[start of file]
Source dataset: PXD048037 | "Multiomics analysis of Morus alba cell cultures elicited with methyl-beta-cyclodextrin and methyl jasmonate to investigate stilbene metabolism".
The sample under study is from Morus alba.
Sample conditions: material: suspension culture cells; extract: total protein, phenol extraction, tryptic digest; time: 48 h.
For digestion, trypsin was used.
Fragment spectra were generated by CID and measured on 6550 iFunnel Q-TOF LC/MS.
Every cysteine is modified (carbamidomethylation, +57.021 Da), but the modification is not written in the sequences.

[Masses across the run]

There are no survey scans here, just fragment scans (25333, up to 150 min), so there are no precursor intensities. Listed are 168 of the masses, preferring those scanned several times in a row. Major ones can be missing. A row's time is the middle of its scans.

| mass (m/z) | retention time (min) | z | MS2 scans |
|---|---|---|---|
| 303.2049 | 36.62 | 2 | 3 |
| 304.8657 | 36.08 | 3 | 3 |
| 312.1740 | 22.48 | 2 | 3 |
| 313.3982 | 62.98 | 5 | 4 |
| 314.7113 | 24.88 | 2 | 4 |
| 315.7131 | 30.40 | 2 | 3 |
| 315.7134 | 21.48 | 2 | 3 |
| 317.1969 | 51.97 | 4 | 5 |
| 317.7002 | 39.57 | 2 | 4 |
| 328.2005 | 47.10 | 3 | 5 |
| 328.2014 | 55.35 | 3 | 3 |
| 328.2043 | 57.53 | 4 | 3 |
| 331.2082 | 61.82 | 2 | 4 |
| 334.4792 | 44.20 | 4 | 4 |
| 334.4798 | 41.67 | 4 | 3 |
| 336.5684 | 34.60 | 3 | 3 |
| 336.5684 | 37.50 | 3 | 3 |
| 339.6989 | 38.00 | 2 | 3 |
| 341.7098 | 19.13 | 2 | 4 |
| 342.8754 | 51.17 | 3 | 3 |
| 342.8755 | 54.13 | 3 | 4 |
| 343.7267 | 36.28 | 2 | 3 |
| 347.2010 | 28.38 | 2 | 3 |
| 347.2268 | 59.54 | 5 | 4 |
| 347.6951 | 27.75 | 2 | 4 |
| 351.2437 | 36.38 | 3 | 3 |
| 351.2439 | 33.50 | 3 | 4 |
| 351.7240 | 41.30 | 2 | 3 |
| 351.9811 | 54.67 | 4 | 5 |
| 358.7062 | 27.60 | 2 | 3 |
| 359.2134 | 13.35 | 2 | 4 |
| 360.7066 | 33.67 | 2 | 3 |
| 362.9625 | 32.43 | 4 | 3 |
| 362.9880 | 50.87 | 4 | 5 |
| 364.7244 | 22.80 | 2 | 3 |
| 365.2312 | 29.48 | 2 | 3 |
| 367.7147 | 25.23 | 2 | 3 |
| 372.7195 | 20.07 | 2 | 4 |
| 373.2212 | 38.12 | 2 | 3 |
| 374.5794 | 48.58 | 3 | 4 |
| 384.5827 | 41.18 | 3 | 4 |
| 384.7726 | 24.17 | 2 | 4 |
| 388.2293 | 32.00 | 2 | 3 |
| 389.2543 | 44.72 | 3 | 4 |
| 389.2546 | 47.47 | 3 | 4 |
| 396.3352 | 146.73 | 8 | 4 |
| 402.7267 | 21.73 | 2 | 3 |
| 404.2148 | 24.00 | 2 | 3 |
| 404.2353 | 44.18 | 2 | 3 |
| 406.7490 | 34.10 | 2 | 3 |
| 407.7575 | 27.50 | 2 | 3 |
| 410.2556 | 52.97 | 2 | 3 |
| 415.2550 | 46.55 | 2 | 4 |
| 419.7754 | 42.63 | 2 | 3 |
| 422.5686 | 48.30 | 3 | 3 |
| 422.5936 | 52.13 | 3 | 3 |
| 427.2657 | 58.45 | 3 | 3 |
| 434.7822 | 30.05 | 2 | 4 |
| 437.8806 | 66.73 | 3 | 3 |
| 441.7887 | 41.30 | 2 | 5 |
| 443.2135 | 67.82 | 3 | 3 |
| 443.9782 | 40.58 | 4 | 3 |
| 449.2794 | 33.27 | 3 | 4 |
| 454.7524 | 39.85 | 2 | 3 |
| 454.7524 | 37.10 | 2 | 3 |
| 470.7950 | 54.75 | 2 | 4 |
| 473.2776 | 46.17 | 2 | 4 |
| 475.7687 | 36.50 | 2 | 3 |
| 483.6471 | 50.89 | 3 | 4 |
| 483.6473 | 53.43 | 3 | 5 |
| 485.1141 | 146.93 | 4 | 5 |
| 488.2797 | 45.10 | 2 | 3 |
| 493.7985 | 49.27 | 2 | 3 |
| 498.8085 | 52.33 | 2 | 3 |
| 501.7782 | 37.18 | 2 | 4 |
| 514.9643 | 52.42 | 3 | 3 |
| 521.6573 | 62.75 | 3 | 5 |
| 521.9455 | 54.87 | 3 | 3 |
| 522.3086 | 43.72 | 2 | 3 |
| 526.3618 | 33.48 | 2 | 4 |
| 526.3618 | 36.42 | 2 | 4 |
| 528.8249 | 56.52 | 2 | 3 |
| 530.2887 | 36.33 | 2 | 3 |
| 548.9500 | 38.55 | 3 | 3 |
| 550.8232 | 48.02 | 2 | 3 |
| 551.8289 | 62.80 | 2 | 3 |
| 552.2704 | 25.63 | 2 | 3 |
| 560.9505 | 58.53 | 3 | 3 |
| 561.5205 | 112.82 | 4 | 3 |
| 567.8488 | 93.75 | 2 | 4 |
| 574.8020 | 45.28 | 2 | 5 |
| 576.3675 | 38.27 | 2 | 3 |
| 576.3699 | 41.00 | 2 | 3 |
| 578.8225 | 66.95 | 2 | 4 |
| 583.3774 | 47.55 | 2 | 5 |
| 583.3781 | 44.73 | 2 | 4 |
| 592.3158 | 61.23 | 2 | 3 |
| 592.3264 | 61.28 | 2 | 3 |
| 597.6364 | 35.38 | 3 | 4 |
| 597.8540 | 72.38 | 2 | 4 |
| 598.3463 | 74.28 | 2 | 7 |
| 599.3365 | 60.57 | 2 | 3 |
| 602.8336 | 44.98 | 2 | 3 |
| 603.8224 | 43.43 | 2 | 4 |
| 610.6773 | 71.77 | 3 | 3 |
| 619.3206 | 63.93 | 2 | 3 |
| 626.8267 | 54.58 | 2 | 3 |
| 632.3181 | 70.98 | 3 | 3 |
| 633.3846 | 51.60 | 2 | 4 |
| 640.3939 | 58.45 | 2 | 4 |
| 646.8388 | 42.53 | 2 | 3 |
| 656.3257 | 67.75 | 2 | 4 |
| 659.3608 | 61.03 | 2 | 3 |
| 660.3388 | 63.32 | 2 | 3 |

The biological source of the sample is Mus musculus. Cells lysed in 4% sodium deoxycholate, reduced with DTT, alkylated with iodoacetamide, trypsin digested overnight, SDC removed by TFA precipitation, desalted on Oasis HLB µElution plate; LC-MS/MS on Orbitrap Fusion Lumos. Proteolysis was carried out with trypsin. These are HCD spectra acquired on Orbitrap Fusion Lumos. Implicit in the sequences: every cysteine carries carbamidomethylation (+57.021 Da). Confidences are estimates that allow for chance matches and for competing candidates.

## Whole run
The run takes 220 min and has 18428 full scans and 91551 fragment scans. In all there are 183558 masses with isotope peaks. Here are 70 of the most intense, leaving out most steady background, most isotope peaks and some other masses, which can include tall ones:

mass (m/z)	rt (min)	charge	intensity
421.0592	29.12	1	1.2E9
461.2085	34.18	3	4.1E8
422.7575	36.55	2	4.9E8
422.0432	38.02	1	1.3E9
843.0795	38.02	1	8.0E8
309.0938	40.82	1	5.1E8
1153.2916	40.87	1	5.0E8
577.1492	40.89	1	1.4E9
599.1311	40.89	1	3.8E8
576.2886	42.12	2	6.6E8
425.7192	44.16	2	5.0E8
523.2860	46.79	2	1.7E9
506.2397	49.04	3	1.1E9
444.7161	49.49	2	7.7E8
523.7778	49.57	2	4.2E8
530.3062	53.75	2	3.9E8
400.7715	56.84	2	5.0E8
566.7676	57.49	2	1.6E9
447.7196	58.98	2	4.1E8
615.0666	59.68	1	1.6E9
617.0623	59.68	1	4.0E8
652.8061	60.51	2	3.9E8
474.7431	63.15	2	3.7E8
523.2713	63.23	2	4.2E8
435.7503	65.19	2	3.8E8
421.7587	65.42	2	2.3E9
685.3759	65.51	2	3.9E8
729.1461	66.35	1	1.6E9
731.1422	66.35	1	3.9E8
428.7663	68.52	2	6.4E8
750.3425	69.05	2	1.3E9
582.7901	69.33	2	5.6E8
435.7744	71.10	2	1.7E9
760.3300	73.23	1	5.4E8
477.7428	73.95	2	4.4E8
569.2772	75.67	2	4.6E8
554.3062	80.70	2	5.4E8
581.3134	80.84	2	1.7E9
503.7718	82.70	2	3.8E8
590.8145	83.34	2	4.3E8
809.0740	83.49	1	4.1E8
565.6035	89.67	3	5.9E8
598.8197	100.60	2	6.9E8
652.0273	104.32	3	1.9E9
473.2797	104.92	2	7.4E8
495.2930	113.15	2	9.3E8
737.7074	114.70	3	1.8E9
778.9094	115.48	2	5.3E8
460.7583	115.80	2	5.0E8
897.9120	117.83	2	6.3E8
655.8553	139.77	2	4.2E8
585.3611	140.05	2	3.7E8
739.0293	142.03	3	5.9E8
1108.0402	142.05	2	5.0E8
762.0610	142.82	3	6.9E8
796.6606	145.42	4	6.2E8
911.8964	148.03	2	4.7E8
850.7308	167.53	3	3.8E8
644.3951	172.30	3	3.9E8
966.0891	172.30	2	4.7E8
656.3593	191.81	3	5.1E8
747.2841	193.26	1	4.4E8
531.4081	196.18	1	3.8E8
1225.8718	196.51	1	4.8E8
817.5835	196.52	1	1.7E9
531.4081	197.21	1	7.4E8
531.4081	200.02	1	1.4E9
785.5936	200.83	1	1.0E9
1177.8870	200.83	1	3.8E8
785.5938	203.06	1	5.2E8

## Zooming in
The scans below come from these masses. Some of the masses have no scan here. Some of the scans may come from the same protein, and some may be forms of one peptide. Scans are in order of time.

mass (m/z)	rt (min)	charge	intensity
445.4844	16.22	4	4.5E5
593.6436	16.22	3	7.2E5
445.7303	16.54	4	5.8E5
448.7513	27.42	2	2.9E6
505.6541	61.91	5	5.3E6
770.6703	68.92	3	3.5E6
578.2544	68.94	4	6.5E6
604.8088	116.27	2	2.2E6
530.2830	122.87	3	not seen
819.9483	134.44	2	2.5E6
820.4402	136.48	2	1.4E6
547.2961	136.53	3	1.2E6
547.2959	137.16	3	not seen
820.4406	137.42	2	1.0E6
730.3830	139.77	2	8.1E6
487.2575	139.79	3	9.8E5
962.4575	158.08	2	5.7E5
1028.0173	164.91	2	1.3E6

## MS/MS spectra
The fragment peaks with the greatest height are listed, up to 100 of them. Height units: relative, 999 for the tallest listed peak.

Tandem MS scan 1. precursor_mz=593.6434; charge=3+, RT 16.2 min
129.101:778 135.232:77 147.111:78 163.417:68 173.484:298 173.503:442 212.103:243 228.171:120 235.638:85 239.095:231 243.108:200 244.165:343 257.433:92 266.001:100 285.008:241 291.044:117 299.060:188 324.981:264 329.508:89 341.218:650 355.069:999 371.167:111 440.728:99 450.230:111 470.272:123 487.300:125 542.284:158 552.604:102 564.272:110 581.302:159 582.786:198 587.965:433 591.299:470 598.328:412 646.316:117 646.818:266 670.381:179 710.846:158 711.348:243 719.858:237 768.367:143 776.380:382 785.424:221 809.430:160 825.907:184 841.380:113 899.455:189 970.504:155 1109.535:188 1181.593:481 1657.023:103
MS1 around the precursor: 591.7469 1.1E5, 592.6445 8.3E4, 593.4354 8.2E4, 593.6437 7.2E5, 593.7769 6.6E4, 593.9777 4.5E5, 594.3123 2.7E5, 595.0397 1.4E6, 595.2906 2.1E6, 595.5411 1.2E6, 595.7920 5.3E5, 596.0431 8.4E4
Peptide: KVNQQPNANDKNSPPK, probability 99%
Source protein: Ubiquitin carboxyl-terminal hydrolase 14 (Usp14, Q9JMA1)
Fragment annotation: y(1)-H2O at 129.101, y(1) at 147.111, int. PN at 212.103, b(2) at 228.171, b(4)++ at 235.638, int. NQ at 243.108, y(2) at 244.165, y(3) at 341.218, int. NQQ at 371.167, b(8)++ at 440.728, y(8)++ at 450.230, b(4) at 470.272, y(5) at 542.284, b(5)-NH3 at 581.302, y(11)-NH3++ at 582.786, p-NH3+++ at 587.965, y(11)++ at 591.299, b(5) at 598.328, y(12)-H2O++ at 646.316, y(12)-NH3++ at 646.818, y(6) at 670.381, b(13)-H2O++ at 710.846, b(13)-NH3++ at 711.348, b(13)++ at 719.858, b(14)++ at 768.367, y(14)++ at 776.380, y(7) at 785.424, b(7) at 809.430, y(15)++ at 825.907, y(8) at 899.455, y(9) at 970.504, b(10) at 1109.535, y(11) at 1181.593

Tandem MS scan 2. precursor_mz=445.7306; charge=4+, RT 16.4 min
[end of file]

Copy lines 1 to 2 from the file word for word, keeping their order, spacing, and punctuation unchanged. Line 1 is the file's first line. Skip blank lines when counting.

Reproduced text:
Source dataset: PXD048037 | "Multiomics analysis of Morus alba cell cultures elicited with methyl-beta-cyclodextrin and methyl jasmonate to investigate stilbene metabolism".
The sample under study is from Morus alba.